As for the water obstacles. Oh dear they quite literary took your breath away they were that cold. I’d noticed with some of the less deep water that I’d started to suffer with calf’s tightening up because of the cold. When we hit the deeper water your whole body starts to shut down. The cold you feel in the ice pits at the Spartan Race Series is minimal compared to what we went through at The Pain Barrier. It was just something else wading through chest deep water that had only just had the inch thick ice covering its surface cracked. The ice was an issue itself because as you pulled yourself along with the climbing rope through the water there were large plates of it banging into your legs and when you hit one you felt it. The water features were made much more hazardous not only because of the cold but because of the deep mud under your feet which just sucked you down. At one section I ended up having to swim because walking was near on impossible and the sides were full of people clinging onto them for stability and dear life. Some even hauled themselves out of the water midway through because they couldn’t move any further in the water. This brings me onto to another point. Safety. I wasn’t aware of there being marshals at all of the deep water sections or any means of getting anyone out who went into difficulty because of the cold or mud. During my own struggle through the ice filled water it became a joke that, yet again, certain individuals seemed to throw other people’s safety to one side in their own need to knock a few seconds off their own time. We had people so impatient to get ahead that they were going round other runners who were holding onto the rope provided which put the safety of both parties into question. Your holding onto a rope then suddenly you have someone banging into or grabbing hold of you as they try to get past. Not a bright idea. I know its cold, its hurting and its frustrating when someone else is in front of you. We are all stuck in the same boat and staying in the water longer because right at the front someone is slower than you want them to be. As was the case when I was in the water and we had numerous shouts from behind for people to get a move on. Don’t be a numpty and put other peoples safety at risk. There was an issue recently at the Spartan Race in Cambridge were the water section got shut down because someone got into trouble and a fellow racer I know went to help, then started to get pulled down themselves. That was not freezing water covered in ice like we had at The Pain Barrier with deep mud which would have made rescue a lot more difficult.
As you may have already noticed I have had an issue with how other people conducted themselves at Saturday’s race. To be honest I’ve very few issues with the race itself. It was extremely challenging. In a great location. It wasn’t overly crowded as can get at other events. It was its inaugural event and there are bound to be some teething problems and I came away with a sense of achievement once I’d had chance to rest, eat and sleep on it. The actions of others though have left me pondering whether I’ll be doing another obstacle type race again. I have to think of the long term and if Saturday is anything to go by the risk of injury dramatically increased because of other peoples actions and the last thing I need is to be laid up injured because of someone else when I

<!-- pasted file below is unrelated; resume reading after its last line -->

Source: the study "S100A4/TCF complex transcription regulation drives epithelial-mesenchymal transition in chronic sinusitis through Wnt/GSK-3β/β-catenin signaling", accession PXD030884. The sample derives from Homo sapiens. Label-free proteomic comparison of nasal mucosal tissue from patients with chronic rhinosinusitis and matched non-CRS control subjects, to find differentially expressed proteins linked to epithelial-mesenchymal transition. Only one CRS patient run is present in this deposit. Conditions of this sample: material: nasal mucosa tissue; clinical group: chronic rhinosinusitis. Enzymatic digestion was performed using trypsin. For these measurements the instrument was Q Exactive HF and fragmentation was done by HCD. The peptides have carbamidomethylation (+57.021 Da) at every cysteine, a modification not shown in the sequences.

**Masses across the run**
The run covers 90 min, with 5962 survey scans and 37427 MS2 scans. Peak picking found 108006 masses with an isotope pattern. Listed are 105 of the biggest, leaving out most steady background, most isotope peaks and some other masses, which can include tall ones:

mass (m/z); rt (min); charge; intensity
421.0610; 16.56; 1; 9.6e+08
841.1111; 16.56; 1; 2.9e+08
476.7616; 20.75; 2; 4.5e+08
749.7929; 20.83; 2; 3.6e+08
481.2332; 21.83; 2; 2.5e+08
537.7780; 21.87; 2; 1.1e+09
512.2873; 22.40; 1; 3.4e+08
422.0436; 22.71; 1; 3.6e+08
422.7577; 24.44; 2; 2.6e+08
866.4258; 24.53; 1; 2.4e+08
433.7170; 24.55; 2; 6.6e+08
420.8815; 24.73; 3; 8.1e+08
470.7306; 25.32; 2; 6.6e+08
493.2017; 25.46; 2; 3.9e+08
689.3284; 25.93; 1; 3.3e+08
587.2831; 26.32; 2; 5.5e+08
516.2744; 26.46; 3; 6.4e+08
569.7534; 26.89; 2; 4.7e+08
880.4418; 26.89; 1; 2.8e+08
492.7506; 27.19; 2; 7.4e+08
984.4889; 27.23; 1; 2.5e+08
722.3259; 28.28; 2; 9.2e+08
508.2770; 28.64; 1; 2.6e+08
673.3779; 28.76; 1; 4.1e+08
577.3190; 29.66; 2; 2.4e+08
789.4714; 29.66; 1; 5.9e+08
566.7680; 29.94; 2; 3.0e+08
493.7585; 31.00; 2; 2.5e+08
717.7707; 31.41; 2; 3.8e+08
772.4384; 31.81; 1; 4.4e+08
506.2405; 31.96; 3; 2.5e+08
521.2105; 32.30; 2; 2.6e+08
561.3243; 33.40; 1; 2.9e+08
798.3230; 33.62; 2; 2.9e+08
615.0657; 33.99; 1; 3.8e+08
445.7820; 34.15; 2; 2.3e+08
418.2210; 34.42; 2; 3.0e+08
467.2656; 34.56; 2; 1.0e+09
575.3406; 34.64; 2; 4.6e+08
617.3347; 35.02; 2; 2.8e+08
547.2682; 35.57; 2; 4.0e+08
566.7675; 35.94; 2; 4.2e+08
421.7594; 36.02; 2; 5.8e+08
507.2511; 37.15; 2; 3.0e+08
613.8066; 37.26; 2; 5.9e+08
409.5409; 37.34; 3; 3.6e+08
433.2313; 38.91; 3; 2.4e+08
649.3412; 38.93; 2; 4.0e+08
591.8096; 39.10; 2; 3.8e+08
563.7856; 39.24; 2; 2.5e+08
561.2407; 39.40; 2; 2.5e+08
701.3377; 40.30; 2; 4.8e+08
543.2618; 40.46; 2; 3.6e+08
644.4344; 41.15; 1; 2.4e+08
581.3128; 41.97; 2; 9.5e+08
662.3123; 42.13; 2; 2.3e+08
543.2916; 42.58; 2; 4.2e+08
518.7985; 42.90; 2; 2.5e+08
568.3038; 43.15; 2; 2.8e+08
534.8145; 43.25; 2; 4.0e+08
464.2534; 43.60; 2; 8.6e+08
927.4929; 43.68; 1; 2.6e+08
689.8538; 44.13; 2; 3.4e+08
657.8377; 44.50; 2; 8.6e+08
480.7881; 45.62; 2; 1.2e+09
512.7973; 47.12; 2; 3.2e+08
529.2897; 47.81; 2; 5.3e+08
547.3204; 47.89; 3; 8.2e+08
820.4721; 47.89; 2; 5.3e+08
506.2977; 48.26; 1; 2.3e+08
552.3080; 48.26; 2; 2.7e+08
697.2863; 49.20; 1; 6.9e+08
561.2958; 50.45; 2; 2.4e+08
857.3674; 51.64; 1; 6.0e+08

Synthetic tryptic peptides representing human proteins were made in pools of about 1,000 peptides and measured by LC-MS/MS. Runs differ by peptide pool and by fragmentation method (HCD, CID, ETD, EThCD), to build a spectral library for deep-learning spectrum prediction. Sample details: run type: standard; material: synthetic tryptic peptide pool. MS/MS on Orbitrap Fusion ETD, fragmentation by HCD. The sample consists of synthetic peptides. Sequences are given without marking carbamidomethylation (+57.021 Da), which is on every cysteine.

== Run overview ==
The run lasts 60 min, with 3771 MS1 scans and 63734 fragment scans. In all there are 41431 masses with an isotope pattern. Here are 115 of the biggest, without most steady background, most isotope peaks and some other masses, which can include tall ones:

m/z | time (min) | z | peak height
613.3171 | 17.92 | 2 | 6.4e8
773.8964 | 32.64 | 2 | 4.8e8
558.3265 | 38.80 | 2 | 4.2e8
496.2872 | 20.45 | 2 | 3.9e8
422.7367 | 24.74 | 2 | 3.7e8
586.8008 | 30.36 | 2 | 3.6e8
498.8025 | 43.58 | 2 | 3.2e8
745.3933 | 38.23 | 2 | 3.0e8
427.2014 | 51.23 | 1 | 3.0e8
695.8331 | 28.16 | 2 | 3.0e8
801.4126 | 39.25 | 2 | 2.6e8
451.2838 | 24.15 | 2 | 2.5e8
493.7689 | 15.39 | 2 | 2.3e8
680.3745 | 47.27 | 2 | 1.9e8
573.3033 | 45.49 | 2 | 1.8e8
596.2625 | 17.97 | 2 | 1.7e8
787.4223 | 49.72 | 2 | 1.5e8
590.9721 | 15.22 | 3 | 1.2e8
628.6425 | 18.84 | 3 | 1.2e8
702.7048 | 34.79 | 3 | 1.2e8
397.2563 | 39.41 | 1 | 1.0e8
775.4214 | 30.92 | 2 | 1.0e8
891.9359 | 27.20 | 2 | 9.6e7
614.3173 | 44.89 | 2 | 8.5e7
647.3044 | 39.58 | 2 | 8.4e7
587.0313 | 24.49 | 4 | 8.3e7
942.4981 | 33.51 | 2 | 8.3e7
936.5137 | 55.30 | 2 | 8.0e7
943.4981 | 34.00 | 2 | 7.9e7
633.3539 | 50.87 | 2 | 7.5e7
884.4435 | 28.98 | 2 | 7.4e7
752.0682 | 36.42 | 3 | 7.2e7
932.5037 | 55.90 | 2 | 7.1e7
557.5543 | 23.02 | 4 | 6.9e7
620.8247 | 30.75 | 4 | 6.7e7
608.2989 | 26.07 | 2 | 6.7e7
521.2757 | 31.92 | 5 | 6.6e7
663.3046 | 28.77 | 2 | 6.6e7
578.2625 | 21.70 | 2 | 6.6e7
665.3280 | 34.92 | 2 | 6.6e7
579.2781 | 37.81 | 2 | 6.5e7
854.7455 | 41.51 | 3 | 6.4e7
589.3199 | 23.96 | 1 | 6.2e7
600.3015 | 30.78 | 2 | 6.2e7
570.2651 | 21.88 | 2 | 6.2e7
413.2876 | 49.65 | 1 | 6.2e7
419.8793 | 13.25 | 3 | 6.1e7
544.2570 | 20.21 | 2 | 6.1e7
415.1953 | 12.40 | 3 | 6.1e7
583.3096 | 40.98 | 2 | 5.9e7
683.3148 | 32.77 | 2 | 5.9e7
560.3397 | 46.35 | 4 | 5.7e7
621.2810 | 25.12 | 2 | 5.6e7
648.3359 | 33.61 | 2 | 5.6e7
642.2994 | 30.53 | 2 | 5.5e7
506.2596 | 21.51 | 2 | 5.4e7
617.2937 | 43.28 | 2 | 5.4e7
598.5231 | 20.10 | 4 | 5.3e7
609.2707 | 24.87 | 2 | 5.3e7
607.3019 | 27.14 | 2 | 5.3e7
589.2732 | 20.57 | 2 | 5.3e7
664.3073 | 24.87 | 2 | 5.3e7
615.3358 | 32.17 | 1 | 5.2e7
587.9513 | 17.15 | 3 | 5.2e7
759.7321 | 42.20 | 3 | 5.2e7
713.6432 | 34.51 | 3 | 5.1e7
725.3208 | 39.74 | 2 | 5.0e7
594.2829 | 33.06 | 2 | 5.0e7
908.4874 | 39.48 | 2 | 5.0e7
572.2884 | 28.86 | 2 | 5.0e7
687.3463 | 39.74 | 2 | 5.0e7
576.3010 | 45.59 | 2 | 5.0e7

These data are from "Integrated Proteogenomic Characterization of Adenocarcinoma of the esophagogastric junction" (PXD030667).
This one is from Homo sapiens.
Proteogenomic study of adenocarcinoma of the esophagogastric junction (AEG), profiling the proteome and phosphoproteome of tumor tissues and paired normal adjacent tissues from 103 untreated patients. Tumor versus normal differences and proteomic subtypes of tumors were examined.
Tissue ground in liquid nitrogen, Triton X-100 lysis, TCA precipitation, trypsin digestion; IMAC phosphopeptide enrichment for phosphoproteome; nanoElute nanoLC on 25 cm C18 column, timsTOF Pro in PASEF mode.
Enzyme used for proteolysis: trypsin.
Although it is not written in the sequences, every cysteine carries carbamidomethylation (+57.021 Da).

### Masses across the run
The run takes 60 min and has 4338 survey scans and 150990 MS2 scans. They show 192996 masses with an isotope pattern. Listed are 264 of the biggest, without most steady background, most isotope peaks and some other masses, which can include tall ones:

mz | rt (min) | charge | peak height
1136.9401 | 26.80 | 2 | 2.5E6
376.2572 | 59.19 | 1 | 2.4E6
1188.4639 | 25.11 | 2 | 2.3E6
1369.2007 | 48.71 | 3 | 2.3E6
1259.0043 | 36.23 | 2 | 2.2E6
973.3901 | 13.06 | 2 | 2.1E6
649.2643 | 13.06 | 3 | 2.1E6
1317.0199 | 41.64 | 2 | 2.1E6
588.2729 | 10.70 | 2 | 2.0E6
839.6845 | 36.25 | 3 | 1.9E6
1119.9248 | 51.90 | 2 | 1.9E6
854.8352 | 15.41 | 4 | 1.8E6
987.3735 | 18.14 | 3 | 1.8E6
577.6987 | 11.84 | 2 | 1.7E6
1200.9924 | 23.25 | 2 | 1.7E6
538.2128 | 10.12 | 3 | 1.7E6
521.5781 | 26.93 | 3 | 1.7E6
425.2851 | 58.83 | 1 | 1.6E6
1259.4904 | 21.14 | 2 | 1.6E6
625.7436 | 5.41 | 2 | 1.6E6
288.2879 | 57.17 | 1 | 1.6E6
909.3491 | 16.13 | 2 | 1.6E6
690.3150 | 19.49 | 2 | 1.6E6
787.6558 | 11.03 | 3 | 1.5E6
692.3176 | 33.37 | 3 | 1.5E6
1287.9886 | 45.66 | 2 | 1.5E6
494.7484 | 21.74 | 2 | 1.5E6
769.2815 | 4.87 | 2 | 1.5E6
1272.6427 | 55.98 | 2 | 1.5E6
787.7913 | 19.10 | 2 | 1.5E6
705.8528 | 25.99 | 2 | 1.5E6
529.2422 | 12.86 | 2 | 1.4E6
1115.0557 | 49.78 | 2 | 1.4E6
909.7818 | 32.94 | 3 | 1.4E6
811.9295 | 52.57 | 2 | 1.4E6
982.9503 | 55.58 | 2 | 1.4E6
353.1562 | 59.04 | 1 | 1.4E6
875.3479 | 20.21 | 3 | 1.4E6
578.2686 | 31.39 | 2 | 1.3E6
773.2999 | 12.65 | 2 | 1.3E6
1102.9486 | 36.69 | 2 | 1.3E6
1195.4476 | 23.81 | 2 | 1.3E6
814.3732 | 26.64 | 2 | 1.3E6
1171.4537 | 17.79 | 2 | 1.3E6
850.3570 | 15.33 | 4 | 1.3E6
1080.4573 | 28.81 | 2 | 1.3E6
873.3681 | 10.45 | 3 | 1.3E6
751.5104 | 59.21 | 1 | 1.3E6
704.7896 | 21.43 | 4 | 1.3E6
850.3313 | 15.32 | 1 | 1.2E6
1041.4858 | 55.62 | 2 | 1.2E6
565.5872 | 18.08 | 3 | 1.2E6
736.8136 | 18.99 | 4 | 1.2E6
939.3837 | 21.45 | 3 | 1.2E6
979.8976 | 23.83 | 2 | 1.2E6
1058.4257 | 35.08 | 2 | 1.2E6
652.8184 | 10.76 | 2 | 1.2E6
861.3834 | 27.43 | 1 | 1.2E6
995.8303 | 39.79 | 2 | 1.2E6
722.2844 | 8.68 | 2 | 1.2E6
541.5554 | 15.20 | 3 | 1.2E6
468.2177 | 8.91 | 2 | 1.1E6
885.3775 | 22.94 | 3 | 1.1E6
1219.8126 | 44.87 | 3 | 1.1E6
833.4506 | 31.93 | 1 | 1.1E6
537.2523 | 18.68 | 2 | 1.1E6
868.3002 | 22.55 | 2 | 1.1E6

I’ll be very interested to hear other peoples views and to see whether this was just something isolated to the front groups of runners.
Things for the organisers to consider would be a greater number of marshals along the course. Any one seen to be running/acting dangerously to be removed from the race. Staggered starts. A better PA system, so hard to understand what was being said at the start. And what I’m seeing from other areas is better course marking as a number of people getting lost. I didn’t have any issues myself but bad course marking does not seem to be confined to just this race I’ve run into it before at the Spartan races. From my own perspective its so easy to solve. Apart from more markers out there just simply using two different colours in an alternating fashion would show people that they go from a white marker to a red marker and so on through the course .
Overall if you want a challenge then this course is extremely challenging, from its hills, dips, ponds and rocky climbing up through the stream. You will hit the pain barrier. I did. Not only from the freezing cold and shaking so much I couldn’t hold my coffee at the finishing line but also from nearly hurling chunks at some points because of the physical effort I’d given trying to navigate the course and terrain at speed. Some have said that the course was far tougher than the Tough Mudder races. Can’t compare myself having not done a TM race but it is food for thought.
The Pain Barrier is definitely a race series well worth watching to see how it develops from its inaugural event.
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Steven A Barlow, Co founder www.spartan-warriors.co.uk and founder of Spartan Runners “because we don’t just run” © 2012